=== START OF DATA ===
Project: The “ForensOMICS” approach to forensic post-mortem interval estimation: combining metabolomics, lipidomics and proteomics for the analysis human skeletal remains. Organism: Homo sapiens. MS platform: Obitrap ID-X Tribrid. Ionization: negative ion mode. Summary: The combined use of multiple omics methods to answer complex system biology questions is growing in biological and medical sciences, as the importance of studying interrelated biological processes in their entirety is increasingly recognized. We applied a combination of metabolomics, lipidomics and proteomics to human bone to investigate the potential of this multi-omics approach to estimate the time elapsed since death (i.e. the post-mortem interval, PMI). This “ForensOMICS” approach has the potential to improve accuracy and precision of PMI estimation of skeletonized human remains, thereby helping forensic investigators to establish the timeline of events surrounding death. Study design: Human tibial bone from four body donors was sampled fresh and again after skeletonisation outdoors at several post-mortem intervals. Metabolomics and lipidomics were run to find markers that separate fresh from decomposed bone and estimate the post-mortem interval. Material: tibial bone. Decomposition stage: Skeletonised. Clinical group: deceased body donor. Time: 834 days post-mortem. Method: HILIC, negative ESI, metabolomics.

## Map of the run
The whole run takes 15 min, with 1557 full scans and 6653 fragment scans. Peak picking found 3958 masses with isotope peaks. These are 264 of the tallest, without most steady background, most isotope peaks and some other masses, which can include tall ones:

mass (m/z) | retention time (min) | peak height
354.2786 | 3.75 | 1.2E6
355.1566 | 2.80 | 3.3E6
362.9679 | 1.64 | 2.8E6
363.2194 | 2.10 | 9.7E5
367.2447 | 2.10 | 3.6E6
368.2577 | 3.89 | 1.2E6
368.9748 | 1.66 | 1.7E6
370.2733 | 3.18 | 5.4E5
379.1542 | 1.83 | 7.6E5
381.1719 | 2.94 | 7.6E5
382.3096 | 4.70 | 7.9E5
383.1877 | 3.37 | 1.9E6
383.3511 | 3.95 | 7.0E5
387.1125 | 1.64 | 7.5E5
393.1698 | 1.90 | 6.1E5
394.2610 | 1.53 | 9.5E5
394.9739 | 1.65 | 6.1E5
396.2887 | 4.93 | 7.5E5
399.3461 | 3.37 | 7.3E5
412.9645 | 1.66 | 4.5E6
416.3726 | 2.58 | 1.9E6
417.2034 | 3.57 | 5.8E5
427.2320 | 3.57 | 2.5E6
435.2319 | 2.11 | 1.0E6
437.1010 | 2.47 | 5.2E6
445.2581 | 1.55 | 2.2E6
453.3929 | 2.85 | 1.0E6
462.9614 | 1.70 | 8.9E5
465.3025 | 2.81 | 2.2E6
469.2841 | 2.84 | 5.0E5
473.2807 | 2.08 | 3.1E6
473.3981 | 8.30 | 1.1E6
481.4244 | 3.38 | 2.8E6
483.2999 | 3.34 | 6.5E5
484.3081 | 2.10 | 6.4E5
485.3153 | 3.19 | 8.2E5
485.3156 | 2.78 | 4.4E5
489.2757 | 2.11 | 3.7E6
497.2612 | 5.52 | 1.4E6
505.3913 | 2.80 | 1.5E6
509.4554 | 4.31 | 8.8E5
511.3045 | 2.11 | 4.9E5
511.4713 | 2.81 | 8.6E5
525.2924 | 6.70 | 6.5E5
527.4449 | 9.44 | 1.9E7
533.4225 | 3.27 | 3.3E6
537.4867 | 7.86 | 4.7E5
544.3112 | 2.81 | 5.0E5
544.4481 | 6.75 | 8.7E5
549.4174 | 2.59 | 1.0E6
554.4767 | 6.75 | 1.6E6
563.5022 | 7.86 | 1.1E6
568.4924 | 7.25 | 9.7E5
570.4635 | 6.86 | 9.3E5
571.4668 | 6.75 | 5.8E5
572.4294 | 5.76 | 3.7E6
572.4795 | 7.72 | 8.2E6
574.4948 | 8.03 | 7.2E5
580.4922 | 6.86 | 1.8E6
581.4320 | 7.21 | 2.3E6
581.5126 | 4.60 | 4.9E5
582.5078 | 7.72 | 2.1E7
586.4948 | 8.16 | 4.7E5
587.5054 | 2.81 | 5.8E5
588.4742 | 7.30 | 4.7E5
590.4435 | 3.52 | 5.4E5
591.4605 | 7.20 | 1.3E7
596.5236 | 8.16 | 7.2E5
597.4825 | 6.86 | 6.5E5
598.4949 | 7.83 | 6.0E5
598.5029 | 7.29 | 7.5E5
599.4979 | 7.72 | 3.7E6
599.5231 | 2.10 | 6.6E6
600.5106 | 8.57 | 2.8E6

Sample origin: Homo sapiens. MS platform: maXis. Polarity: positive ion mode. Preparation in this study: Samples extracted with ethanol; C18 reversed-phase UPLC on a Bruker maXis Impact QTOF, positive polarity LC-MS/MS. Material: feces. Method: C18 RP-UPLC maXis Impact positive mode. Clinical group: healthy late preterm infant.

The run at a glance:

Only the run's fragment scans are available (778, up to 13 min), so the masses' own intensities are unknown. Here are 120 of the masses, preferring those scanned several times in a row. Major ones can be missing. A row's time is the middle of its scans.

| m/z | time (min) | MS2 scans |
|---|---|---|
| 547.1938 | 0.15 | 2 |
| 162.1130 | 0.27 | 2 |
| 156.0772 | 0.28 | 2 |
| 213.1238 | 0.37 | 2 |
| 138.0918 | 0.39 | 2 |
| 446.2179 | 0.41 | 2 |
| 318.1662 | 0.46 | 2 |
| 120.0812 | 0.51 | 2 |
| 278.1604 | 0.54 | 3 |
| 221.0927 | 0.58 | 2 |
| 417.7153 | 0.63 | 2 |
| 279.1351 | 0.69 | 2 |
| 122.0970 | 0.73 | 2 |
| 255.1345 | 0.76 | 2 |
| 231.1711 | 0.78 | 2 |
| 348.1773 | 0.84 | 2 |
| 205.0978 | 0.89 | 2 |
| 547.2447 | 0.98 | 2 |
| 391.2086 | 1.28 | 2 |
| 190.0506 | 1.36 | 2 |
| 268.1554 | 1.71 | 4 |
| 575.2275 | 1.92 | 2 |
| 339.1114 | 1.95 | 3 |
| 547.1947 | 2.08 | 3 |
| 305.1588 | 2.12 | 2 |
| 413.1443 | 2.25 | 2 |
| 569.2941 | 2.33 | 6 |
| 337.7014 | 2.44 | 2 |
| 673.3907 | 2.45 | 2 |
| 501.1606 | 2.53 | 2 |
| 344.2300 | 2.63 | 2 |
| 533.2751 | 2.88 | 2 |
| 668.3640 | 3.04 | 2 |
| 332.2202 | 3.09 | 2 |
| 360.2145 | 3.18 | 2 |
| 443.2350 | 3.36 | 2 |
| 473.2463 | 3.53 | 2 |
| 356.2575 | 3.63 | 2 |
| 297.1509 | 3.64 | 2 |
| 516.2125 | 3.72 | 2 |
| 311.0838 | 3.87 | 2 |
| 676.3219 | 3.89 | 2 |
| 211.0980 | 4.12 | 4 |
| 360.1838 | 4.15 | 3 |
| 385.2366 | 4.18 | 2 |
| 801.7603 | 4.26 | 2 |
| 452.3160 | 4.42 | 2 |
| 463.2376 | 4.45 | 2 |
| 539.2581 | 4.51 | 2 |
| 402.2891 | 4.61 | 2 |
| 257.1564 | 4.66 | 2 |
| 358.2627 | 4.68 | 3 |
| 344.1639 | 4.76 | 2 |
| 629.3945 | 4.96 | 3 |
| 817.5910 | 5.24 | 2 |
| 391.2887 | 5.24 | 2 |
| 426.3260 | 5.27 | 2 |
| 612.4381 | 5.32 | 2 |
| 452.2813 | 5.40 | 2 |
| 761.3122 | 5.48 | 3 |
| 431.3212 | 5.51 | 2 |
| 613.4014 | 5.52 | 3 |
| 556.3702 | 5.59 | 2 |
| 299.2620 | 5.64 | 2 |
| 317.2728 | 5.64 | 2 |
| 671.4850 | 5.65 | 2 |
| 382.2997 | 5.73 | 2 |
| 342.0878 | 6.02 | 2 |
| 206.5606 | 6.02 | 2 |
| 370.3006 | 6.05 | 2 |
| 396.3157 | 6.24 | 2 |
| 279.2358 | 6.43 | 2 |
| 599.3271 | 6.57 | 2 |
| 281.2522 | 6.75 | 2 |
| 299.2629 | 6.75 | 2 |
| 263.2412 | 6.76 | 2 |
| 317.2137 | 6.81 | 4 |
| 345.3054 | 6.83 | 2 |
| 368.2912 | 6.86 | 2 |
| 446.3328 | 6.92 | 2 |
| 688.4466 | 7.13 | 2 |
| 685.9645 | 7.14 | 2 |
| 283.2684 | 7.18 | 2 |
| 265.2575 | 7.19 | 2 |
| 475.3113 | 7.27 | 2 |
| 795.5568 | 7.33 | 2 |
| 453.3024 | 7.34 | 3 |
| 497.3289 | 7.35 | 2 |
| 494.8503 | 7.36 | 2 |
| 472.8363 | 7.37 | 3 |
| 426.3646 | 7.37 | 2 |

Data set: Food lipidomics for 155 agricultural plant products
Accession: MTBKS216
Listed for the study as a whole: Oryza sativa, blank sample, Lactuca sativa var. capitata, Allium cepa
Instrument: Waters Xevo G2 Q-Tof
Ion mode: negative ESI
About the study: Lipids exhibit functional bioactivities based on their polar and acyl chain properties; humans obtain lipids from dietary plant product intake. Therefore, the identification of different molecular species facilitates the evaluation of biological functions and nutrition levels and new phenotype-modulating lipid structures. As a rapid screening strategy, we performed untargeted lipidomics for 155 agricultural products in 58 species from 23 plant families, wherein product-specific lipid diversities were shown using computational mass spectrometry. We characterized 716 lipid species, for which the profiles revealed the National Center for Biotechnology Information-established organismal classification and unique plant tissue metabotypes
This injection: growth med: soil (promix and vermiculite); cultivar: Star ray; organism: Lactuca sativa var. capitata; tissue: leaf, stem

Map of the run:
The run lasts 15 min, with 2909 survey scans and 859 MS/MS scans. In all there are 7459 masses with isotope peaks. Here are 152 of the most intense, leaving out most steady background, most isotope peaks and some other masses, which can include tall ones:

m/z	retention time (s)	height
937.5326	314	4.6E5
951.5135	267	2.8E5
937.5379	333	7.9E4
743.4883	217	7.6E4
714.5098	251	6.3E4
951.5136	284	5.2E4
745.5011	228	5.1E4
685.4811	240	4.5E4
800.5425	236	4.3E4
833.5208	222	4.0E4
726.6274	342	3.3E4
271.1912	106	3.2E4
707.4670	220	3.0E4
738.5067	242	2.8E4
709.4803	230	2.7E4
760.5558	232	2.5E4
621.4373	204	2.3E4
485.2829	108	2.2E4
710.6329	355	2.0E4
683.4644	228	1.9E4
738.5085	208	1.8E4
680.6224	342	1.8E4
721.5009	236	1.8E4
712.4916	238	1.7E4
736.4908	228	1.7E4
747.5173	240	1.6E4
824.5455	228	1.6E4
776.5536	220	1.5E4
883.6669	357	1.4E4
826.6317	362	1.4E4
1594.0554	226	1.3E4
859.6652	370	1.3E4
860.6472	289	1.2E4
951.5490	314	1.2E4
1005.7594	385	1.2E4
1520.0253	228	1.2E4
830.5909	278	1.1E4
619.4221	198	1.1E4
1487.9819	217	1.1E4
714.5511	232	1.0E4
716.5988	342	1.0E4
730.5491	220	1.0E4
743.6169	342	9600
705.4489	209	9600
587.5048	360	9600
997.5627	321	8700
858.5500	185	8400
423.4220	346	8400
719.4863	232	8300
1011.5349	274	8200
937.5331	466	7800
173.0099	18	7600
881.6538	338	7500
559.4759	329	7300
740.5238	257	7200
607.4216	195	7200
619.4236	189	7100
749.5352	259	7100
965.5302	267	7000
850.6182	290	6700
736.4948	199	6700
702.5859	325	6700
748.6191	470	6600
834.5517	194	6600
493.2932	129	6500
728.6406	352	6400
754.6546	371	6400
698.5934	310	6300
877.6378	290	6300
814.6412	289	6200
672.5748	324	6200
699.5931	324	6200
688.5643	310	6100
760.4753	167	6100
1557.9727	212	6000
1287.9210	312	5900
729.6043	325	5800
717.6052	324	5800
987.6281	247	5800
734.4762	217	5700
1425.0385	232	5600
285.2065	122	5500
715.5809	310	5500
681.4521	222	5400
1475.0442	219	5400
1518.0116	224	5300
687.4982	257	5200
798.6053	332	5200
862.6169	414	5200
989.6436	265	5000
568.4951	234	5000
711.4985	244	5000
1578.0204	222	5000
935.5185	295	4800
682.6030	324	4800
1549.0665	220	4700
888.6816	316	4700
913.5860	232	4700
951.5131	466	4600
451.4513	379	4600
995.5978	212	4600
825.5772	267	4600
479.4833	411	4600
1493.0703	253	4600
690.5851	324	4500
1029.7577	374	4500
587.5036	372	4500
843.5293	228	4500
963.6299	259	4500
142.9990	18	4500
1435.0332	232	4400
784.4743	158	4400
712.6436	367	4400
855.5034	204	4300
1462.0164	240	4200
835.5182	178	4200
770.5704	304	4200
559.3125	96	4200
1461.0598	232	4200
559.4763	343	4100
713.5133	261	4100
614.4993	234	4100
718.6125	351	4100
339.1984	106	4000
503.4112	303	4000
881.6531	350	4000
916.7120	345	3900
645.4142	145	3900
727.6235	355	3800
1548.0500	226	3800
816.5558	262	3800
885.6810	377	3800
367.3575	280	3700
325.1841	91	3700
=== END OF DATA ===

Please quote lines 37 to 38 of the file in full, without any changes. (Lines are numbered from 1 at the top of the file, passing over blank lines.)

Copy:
481.4244 | 3.38 | 2.8E6
483.2999 | 3.34 | 6.5E5